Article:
Thursday, December 13, 2007

Lily livers and chicken hearts

A number of important articles appeared today, but they have a common theme which their headlines alone should make manifest:

  • Senate Approves Energy Bill Without Tax Increase
  • Farm Subsidy Reform Fails Again
  • Democrats Bow to Bush's Demands in House Spending Bill
  • AMT: The fight for a fix
  • Democrats Blaming Each Other For Failures
That last, from the Washington Post, is perhaps the most focussed for our purposes:
Now, as Congress struggles to adjourn for Christmas, relations between House Democrats and their colleagues in the Senate have devolved into finger-pointing.

House Ways and Means Committee Chairman Charles B. Rangel (D-N.Y.) accuses Senate Democratic leaders of developing "Stockholm syndrome," showing sympathy to their Republican captors by caving in on legislation to provide middle-class tax cuts paid for with tax increases on the super-rich, tying war funding to troop withdrawal timelines, and mandating renewable energy quotas. If Republicans want to filibuster a bill, Rangel said, Reid should keep the bill on the Senate floor and force the Republicans to talk it to death.

Reid, in turn, has taken to the Senate floor to criticize what he called the speaker's "iron hand" style of governance....

Officially, House Democrats blame Senate Republicans, who have used parliamentary tactics to block even uncontroversial measures. But they are increasingly expressing public frustration with Reid and Senate Democrats for not putting up a better fight.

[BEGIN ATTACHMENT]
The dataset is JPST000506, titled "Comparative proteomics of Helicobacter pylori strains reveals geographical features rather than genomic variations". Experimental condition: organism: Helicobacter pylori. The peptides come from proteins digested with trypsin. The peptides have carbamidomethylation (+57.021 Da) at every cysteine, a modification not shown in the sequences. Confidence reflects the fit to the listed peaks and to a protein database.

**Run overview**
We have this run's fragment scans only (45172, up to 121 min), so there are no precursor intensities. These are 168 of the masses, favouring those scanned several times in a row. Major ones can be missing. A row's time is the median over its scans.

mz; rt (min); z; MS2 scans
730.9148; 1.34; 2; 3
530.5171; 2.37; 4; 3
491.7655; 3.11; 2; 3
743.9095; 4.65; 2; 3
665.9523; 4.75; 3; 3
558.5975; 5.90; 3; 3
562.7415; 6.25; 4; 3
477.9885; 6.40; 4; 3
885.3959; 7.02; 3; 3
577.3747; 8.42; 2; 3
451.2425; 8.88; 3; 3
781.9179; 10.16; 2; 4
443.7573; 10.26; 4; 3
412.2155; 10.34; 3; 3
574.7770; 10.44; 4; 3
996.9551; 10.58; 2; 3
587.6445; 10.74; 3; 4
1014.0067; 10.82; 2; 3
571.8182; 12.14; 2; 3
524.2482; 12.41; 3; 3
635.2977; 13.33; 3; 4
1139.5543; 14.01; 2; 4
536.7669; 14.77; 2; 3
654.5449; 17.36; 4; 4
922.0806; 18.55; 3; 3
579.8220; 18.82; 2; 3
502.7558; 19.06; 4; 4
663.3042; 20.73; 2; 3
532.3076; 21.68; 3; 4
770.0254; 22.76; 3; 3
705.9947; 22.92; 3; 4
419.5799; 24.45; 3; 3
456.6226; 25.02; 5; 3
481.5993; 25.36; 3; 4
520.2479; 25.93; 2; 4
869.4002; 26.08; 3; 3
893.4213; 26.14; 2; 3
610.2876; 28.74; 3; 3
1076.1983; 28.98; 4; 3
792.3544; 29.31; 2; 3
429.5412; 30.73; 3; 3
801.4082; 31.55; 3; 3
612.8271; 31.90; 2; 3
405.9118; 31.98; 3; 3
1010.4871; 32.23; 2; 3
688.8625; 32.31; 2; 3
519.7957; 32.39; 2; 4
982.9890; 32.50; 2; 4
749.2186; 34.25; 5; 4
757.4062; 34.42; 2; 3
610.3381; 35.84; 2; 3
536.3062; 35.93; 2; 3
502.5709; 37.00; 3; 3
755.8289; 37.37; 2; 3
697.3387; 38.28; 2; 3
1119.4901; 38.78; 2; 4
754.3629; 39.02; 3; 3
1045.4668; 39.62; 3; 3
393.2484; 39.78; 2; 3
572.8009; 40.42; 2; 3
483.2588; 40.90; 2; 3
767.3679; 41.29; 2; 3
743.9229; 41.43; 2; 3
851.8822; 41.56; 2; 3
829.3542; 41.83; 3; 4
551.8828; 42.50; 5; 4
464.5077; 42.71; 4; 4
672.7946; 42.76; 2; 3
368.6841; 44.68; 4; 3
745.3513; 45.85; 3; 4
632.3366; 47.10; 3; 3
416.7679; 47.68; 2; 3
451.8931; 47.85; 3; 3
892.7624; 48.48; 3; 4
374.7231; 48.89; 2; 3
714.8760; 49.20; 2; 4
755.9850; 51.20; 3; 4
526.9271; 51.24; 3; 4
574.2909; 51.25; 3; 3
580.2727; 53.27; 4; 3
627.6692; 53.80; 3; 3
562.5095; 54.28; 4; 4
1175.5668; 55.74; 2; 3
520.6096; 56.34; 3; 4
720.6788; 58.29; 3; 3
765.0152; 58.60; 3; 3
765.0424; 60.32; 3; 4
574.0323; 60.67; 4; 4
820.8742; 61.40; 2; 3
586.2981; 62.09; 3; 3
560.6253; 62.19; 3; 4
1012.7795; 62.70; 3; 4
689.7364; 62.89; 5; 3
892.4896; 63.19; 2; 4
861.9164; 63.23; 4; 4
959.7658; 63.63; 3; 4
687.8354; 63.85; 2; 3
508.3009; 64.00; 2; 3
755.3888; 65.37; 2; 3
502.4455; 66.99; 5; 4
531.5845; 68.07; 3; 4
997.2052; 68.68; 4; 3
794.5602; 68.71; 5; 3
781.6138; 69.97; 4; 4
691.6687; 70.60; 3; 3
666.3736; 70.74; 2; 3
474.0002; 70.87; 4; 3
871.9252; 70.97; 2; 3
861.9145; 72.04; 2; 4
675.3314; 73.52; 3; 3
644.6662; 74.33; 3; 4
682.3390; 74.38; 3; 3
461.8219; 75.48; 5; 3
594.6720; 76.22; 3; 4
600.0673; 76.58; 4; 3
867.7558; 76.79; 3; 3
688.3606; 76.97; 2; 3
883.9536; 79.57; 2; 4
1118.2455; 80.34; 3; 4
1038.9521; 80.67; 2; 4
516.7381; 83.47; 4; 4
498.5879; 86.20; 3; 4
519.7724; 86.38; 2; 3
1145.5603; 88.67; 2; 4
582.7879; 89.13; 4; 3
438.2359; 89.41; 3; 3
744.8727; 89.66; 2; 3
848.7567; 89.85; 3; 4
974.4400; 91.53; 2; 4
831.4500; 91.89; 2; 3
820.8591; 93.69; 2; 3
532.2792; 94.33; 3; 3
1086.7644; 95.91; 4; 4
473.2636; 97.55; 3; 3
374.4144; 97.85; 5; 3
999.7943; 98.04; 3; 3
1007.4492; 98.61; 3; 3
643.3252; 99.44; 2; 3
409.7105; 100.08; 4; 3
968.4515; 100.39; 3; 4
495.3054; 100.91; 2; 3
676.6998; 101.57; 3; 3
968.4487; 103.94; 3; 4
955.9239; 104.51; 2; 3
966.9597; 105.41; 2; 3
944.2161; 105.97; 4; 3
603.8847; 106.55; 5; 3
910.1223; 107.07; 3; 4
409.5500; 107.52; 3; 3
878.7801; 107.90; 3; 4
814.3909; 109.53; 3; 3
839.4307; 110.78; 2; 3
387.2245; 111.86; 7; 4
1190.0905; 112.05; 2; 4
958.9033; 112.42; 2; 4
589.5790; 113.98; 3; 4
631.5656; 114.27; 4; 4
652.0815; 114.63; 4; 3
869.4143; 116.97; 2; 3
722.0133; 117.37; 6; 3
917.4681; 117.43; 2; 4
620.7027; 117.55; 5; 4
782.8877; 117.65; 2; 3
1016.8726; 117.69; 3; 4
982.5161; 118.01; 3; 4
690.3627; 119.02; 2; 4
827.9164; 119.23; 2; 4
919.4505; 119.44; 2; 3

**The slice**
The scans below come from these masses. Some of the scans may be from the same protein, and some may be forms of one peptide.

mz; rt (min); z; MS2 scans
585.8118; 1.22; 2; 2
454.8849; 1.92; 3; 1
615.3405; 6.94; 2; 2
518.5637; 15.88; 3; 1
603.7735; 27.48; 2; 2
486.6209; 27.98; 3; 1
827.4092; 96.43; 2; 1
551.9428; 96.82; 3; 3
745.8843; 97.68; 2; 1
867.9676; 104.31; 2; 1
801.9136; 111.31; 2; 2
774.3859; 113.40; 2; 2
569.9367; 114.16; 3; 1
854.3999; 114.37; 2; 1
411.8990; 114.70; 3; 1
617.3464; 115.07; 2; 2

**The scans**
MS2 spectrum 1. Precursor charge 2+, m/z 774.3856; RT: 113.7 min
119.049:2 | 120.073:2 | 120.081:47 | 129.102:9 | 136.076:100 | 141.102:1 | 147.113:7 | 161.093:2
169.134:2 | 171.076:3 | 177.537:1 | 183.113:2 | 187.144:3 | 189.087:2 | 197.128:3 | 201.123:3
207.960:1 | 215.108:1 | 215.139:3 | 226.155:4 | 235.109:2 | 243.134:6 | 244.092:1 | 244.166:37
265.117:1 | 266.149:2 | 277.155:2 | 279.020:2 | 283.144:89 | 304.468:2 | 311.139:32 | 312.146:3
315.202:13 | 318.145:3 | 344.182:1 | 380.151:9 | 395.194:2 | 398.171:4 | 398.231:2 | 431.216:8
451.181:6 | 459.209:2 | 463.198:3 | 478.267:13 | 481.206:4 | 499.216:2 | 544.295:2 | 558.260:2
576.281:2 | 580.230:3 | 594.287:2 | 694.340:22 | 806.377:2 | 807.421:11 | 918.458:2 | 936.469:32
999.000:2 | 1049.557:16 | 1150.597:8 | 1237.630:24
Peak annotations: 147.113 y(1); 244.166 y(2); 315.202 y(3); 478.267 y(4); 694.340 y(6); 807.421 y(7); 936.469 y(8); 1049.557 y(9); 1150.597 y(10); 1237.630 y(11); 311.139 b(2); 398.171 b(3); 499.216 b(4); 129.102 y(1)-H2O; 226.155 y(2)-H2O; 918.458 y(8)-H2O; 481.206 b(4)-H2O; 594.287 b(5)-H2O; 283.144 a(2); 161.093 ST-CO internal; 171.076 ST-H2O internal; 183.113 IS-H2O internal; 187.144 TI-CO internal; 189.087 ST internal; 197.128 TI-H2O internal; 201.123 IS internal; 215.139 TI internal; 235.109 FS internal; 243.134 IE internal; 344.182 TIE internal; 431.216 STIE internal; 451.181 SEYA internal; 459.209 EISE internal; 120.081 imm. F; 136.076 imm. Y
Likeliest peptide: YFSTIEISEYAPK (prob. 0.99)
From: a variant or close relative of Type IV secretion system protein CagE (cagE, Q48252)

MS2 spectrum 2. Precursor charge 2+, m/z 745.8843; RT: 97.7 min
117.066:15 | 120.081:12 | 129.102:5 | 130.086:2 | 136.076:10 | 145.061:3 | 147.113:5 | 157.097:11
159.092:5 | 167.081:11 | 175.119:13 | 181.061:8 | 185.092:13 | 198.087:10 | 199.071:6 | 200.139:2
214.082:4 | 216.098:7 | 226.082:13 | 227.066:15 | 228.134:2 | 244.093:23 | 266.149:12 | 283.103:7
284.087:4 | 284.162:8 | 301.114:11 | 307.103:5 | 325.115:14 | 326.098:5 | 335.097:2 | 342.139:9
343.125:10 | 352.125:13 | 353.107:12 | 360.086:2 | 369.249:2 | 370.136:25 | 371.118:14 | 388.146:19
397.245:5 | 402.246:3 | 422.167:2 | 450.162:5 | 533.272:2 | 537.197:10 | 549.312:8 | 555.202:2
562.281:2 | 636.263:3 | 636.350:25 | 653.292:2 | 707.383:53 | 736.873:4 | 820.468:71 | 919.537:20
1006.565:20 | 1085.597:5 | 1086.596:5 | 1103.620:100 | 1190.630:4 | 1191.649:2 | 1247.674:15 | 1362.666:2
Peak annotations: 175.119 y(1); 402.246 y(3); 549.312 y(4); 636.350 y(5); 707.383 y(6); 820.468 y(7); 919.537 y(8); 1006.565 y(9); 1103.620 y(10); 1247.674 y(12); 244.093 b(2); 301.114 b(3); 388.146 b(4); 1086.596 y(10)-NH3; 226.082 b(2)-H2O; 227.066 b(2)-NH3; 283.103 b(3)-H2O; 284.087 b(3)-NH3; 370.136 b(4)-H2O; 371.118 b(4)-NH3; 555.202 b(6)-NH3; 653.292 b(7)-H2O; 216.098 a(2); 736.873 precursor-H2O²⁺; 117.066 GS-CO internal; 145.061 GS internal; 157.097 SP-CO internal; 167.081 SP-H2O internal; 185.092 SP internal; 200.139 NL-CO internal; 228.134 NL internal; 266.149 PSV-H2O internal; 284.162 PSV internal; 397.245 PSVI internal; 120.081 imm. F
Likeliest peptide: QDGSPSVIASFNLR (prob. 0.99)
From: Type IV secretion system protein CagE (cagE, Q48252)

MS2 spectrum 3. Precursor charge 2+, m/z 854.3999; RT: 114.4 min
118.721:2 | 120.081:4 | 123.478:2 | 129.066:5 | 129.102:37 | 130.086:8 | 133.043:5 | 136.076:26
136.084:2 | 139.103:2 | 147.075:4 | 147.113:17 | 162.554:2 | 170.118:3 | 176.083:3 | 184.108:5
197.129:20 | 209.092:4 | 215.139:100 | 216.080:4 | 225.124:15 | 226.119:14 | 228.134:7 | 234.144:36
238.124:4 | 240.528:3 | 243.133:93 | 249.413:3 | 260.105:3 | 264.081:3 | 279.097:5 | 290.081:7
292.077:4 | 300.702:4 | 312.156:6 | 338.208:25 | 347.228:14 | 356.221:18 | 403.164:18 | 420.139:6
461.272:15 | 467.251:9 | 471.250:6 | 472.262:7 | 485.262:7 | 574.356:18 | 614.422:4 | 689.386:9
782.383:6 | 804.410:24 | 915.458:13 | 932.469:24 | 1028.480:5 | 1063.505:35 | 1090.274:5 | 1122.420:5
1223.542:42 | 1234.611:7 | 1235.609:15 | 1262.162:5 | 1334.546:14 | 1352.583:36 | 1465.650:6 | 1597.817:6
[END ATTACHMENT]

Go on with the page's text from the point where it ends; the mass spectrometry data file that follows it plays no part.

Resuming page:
I'm not so sure that even the House Democrats have much to brag about, but they are as giants compared to the spineless wussy shrimps on the Senate side.

What is it with Democrats the last generation or two? Harry Truman must be positively pinwheeling in his grave the way these milquetoasts are carrying on. The degree to which all but the most fanatically conservative segments of the American public have come to positively despise the current administration was manifest in the results of the last election, and it continues to show clearly in every political poll taken on virtually any subject. Yet the Democrats continue to reflexively drop to their knees every time the Republican conservatives (which is most but not all Congressional Republicans) say Boo.

Let me tell you folks in Washington: this is not what the base wants or expects. Out here where real voters live, we are, to be blunt, massively pissed off. We understand that owing to the peculiarities of that useless relic, the Senate, a 40% minority can effectively block anything (something for which you should urgently be working on a remedy) and that there are not 60 Democratic or Democratic-leaning Senators (yet). So?